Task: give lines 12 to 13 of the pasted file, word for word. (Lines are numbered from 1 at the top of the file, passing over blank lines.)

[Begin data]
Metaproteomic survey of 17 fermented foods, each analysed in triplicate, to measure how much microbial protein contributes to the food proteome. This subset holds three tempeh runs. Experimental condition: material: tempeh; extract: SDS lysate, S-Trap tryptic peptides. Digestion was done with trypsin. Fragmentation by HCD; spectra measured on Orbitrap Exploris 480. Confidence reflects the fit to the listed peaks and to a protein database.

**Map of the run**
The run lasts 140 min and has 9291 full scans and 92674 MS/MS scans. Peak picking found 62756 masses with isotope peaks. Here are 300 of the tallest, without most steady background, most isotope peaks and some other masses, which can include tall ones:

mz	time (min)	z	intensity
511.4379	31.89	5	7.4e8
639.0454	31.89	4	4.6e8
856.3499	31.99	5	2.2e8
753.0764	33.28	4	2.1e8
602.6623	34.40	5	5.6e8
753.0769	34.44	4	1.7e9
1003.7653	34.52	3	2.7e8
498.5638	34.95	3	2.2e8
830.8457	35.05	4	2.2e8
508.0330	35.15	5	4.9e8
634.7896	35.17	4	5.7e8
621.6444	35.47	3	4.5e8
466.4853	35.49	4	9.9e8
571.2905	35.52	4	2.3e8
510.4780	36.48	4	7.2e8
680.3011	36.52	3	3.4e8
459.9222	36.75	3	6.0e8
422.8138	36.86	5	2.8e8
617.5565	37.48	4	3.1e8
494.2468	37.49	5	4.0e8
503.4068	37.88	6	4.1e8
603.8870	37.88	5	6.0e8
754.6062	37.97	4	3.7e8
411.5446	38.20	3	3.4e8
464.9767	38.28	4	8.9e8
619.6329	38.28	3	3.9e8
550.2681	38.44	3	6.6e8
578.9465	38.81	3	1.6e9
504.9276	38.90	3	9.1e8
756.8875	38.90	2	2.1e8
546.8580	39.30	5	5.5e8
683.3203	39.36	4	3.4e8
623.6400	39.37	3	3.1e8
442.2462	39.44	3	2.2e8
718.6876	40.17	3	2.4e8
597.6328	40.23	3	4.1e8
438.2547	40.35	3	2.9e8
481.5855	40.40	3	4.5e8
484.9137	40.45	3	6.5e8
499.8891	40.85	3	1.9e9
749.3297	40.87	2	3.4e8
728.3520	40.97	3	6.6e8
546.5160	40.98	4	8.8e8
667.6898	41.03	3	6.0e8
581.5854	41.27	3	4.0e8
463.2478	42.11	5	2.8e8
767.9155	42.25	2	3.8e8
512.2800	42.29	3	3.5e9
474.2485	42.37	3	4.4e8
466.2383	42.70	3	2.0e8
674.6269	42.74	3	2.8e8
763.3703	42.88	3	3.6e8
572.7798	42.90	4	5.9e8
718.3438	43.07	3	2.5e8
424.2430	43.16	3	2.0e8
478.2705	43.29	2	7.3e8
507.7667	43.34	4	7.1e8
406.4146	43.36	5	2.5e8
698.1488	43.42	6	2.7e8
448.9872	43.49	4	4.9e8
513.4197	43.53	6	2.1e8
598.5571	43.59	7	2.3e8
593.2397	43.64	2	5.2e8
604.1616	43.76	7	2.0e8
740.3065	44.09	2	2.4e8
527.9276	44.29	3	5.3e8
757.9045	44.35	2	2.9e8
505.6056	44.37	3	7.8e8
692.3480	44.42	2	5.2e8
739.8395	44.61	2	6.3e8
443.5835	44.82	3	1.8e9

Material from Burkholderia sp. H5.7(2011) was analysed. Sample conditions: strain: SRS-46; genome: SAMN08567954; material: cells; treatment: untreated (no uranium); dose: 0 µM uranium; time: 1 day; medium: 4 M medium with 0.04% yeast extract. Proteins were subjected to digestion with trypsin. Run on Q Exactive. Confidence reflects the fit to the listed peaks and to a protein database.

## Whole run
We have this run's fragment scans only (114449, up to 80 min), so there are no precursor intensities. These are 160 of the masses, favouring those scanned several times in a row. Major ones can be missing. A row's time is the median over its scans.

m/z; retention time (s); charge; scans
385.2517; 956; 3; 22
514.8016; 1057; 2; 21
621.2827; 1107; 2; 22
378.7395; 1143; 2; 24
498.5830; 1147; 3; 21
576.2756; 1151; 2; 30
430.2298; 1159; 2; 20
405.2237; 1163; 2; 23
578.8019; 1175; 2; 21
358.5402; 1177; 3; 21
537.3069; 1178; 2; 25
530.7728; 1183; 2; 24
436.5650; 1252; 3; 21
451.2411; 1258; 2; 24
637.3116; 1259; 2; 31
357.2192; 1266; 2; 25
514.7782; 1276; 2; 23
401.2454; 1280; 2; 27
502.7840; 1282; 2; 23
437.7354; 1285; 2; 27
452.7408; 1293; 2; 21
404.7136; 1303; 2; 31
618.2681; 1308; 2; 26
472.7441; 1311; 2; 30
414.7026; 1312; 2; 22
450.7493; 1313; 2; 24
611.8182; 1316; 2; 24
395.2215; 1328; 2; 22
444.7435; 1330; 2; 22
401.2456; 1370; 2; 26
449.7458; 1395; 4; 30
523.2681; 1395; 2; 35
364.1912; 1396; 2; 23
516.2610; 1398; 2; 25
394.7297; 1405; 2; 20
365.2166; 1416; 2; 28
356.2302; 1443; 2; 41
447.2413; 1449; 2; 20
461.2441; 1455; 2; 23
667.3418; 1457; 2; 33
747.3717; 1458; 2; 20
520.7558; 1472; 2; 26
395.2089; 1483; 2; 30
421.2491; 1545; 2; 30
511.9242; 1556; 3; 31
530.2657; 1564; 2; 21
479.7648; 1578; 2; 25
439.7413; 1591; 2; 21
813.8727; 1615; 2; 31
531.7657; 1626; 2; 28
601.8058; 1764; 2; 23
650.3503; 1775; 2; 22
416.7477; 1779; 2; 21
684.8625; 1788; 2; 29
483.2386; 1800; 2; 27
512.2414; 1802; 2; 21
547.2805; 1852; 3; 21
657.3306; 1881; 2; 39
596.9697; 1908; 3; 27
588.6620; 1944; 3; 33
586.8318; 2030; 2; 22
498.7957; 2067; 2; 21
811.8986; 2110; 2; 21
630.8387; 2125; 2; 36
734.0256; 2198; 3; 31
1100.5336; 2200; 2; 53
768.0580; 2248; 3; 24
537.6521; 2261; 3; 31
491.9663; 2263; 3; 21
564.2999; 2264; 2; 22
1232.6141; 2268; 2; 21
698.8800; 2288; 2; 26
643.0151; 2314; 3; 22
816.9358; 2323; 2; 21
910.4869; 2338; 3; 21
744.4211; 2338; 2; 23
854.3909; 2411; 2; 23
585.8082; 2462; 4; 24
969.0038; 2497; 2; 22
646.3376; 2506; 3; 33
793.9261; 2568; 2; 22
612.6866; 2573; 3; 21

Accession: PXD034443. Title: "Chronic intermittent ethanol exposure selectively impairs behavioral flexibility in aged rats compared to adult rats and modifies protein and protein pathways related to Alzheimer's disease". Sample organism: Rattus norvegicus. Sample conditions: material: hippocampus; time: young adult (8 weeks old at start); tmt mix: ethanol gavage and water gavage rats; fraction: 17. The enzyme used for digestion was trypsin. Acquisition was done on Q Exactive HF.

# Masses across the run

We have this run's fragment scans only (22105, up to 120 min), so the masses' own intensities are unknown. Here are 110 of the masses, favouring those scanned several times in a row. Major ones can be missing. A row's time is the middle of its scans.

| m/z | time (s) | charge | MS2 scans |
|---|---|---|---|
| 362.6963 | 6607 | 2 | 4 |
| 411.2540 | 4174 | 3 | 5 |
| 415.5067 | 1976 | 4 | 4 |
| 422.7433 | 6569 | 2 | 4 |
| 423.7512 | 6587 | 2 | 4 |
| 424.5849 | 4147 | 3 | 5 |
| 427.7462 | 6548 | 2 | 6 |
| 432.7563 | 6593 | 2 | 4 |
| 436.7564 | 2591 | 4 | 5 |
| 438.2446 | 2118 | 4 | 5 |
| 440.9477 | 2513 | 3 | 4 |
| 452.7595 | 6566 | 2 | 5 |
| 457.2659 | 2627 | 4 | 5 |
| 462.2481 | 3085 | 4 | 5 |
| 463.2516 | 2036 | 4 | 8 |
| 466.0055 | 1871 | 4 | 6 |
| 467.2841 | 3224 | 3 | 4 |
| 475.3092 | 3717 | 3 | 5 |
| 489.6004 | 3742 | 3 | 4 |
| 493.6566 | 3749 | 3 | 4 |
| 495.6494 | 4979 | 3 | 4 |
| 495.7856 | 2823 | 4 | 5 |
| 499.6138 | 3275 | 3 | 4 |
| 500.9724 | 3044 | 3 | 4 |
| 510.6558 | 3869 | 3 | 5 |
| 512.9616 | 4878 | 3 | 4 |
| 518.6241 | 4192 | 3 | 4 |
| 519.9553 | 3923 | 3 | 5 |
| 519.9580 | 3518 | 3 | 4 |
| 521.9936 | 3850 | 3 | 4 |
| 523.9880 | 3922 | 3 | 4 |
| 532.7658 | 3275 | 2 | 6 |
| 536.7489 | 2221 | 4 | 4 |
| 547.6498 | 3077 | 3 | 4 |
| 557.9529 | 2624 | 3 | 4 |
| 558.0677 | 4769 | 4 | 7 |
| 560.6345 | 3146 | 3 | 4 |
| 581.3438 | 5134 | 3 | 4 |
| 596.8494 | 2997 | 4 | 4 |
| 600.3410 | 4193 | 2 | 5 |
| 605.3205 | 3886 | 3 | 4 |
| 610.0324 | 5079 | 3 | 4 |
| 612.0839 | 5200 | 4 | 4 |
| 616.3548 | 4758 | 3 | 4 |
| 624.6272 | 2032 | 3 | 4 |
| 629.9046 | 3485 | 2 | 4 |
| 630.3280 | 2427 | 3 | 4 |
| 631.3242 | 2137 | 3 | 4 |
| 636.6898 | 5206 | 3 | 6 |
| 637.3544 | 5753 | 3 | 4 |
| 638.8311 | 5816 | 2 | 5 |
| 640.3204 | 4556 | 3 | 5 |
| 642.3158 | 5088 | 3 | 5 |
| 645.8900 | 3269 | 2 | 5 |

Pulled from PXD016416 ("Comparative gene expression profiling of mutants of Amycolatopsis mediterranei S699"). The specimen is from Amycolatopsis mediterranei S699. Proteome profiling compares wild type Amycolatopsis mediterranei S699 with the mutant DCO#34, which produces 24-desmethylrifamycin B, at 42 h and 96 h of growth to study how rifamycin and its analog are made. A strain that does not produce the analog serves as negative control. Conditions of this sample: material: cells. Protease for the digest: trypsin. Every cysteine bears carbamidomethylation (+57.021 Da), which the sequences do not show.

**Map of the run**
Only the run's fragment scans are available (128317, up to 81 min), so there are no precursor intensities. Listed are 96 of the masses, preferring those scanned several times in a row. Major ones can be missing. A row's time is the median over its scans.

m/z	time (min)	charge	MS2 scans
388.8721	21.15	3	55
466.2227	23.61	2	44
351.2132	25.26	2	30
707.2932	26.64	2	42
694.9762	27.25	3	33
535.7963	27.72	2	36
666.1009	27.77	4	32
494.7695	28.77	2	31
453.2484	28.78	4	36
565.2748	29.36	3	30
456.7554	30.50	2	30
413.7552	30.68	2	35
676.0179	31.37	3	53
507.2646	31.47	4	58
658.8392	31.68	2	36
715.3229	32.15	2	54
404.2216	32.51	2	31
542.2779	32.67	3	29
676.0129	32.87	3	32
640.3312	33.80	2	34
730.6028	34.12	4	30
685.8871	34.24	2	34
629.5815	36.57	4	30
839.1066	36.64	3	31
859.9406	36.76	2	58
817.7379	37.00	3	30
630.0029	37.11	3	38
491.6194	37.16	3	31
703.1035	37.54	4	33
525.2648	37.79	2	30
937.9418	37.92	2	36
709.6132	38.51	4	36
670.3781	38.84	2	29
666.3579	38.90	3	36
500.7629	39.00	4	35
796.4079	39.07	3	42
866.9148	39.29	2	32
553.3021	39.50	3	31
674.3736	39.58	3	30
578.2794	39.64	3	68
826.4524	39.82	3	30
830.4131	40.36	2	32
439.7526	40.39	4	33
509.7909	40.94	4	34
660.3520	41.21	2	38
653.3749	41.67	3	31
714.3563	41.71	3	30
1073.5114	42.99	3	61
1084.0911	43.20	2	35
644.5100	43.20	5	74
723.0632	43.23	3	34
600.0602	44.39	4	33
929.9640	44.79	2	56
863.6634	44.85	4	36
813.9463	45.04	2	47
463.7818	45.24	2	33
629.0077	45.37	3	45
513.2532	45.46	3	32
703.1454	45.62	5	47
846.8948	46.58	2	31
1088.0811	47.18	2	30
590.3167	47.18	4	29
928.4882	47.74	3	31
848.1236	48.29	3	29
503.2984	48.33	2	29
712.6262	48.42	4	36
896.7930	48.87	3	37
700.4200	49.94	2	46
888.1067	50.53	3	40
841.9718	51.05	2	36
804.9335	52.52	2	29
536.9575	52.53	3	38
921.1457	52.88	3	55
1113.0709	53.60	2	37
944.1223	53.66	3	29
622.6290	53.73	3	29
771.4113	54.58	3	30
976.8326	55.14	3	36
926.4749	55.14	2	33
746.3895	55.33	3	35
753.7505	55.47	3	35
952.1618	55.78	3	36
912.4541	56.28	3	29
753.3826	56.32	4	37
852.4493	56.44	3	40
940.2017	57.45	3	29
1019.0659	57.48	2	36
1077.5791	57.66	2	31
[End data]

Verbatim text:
498.5638	34.95	3	2.2e8
830.8457	35.05	4	2.2e8